Evaluating the use of automated writing evaluation programs as tools for formative feedback in English as a Second Language postgraduate students
Santana, Ana Isabel Hibert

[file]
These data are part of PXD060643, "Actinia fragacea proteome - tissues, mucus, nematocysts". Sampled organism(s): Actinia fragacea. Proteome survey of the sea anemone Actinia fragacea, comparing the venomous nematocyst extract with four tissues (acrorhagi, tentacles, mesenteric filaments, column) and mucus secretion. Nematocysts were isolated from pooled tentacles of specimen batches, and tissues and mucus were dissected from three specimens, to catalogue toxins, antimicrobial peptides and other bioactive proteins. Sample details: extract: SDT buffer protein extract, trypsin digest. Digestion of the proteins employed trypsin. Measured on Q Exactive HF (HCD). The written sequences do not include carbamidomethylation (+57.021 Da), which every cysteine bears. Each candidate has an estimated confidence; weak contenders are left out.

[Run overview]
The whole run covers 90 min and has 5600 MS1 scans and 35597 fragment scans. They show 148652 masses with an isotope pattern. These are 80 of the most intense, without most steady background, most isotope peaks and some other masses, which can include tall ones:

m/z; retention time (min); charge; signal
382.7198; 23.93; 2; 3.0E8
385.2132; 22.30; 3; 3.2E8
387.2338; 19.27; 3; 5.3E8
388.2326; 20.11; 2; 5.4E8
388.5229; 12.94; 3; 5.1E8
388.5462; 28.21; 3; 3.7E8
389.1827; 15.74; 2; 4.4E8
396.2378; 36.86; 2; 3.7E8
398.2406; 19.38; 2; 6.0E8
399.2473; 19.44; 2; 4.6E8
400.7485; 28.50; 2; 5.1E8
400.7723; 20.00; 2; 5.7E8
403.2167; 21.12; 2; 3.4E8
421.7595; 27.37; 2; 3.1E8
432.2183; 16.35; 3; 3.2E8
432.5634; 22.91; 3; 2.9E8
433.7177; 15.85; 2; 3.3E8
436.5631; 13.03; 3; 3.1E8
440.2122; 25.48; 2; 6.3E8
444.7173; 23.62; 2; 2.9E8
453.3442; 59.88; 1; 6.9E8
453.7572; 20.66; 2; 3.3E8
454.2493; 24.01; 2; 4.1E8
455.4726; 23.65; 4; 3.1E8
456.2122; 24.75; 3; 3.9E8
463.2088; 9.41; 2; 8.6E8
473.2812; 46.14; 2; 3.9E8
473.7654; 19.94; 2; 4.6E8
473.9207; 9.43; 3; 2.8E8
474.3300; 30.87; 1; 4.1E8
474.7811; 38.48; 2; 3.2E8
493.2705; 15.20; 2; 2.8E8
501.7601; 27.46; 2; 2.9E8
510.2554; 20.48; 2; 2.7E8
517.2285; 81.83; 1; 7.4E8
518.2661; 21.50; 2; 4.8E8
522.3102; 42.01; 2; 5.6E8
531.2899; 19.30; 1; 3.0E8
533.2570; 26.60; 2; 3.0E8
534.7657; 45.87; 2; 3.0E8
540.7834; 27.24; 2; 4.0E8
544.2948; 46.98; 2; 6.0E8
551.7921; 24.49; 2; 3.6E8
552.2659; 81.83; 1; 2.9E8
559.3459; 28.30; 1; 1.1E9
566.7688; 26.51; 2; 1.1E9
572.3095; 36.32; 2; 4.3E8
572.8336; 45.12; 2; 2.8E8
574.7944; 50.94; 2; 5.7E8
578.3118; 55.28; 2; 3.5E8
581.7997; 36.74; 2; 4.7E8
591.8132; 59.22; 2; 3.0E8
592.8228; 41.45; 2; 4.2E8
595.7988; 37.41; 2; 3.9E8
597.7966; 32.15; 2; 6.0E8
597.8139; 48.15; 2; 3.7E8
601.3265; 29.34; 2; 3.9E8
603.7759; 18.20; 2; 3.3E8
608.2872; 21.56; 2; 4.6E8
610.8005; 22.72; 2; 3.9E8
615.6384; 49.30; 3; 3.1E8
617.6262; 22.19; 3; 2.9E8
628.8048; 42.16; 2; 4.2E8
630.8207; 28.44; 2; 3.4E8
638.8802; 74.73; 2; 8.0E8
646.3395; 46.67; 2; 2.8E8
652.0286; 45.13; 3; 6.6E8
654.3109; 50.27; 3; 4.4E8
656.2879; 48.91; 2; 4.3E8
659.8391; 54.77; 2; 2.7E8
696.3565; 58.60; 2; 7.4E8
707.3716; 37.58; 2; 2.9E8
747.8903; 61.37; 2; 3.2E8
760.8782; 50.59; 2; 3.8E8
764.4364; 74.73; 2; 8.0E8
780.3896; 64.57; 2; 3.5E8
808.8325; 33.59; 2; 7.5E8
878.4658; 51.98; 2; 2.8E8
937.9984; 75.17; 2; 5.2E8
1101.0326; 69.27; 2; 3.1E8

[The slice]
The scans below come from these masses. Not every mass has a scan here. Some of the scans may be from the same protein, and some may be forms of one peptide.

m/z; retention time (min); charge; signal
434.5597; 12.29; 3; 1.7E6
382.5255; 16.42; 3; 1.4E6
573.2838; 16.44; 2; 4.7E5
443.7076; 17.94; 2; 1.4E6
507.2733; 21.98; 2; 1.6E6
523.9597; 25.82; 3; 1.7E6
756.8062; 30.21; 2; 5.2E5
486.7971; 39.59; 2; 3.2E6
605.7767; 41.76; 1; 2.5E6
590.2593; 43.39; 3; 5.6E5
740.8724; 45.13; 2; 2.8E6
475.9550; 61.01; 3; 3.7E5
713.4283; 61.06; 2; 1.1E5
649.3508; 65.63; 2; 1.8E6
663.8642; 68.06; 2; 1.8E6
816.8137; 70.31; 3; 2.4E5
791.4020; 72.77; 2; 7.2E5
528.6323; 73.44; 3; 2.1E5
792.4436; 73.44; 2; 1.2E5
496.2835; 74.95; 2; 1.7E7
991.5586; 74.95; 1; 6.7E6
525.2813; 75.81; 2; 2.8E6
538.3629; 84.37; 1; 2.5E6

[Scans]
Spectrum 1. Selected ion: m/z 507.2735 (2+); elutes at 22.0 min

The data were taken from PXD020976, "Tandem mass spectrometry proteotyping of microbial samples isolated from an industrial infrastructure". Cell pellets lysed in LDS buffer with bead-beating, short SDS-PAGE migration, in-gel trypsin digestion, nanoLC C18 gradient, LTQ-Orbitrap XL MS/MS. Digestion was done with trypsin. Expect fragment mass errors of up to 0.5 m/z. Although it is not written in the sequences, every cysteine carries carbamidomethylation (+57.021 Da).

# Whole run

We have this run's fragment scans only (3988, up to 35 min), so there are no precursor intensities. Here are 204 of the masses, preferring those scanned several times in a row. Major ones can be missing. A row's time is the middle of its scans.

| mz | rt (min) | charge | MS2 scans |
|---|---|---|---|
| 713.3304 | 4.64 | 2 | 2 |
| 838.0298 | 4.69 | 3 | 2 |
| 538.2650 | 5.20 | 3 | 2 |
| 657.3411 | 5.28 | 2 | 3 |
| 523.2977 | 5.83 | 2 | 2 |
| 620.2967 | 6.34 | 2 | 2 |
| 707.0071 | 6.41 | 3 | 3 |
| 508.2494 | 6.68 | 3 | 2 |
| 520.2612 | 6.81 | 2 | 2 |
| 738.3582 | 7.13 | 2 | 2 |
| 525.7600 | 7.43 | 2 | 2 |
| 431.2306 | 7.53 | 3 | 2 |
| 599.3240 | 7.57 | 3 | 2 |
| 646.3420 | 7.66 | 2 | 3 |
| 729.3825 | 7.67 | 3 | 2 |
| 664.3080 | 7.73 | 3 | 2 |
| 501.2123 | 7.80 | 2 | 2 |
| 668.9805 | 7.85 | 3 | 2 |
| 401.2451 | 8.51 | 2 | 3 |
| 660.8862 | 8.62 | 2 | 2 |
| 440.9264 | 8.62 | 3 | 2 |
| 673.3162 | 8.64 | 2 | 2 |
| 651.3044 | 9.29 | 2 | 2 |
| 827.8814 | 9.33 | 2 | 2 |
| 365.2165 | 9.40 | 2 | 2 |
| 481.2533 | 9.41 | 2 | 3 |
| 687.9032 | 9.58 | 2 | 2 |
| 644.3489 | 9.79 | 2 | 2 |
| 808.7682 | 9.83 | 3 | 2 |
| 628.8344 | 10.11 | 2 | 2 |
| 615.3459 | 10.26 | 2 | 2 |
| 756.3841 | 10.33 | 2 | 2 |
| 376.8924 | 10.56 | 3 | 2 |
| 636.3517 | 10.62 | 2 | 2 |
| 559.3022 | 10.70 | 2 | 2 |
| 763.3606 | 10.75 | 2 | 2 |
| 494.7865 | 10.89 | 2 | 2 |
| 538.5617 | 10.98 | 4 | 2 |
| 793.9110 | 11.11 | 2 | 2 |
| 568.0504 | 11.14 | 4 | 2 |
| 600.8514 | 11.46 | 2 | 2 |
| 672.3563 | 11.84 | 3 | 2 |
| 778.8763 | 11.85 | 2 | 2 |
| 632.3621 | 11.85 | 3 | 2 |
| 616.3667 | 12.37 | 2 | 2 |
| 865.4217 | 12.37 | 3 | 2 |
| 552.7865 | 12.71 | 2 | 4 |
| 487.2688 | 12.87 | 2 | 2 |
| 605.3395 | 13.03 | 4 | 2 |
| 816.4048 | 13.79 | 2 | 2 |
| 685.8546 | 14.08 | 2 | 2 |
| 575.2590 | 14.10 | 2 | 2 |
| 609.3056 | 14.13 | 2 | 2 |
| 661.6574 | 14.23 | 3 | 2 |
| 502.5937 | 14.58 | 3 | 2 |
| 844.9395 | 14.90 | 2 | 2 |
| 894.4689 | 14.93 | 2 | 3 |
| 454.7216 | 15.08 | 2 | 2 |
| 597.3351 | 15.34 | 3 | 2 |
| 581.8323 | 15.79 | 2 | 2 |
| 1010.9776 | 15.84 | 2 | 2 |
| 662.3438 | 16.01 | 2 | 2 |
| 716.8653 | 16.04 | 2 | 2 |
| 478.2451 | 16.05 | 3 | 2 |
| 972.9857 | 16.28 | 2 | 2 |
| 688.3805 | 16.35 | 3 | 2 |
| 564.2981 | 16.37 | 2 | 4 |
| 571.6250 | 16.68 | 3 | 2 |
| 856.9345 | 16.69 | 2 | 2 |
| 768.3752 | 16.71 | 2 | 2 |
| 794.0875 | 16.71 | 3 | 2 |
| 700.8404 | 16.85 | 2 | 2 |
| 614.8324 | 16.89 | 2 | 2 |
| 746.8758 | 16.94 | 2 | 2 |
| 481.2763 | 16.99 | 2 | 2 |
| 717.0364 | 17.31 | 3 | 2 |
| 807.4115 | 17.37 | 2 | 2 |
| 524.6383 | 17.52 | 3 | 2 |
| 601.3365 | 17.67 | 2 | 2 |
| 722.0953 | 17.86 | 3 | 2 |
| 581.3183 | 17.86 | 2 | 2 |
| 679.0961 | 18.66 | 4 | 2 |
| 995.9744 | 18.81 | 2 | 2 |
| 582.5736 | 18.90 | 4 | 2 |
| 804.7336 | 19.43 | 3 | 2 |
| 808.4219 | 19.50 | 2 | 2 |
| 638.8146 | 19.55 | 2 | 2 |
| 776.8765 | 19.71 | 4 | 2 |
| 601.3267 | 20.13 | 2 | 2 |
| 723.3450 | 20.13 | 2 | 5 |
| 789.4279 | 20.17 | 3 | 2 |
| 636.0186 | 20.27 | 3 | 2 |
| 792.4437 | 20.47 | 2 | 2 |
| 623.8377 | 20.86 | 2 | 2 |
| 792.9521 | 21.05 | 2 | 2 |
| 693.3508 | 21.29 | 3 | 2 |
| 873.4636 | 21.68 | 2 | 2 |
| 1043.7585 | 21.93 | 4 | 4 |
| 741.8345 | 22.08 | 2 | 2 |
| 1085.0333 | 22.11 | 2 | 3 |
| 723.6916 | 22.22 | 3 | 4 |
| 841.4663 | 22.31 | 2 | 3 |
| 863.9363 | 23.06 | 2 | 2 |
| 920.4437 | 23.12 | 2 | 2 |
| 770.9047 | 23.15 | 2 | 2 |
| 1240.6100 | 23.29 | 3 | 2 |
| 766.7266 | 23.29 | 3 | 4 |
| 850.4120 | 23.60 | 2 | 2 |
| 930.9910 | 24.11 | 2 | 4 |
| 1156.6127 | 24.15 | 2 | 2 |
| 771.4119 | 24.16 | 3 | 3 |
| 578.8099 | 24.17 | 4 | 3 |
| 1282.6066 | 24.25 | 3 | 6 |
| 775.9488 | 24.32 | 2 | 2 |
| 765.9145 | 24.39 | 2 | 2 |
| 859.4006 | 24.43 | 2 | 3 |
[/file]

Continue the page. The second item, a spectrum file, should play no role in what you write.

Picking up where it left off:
Automated Writing Evaluation (AWE) programs use natural language processing techniques to analyse texts and score them according to pre-defined parameters. Most of these programs also offer feedback functions, providing students with feedback on various aspects of writing. These programs have been increasingly used in English as a second language (ESL) and English as a foreign language (EFL) classrooms to provide formative feedback to students, especially in the context of academic writing. However, existing research into the use of AWE programs has focused more on the end product of revision with AWE programs and whether the use of these can provide quantifiable gains in error reduction and holistic scores. Little research has investigated how these programs can be integrated into the writing process or what pedagogical approaches result in these technologies being incorporated into the classroom in ways that help the students develop their writing skills. This results in two major gaps in current literature on the use of AWE programs: 1) there is little information regarding how students engage with the feedback they receive and how they decide which feedback to use, and 2) scores and error rates can only give a superficial, post-hoc understanding of the effects of AWE in revision, but tells little about the depth of the changes made. The research showcased in this thesis seeks to address these gaps by presenting the results of two studies designed to improve our knowledge of how students use AWE programs. In the first study, screen captures and think-aloud protocols were used to record the interactions of 11 ESL postgraduate students with an AWE program during four revision sessions. The recordings were analysed to identify self-regulation strategies and decision-making strategies used by students when engaging with the AWE feedback. In the second study, a web program was created to collect texts before and after the use of an AWE program for revision, collecting a total of 30 texts suitable for analysis. The texts were compared before and after revision with an AWE program to understand the extent of the changes made during revision by analysing uptake rates and linguistic markers of proficiency to quantify the effects AWE feedback had on the revision of these texts. Results from both studies suggest students are selective in their use of AWE feedback, drawing from a variety of sources of previous knowledge about English grammar and academic writing conventions to decide whether to accept or reject AWE feedback and this selectiveness results in low feedback uptake and little changes to the texts. These sources include feedback from teachers and mentors, previous exposure to academic texts and knowledge gained from previous English and composition classes. Successful integration of AWE programs into ESL/EFL classrooms should therefore take into account how students engage with the AWE feedback and use that knowledge in pedagogical strategies that scaffold student use of AWE programs and help them develop the cognitive and metacognitive skills need to successfully navigate the feedback they receive.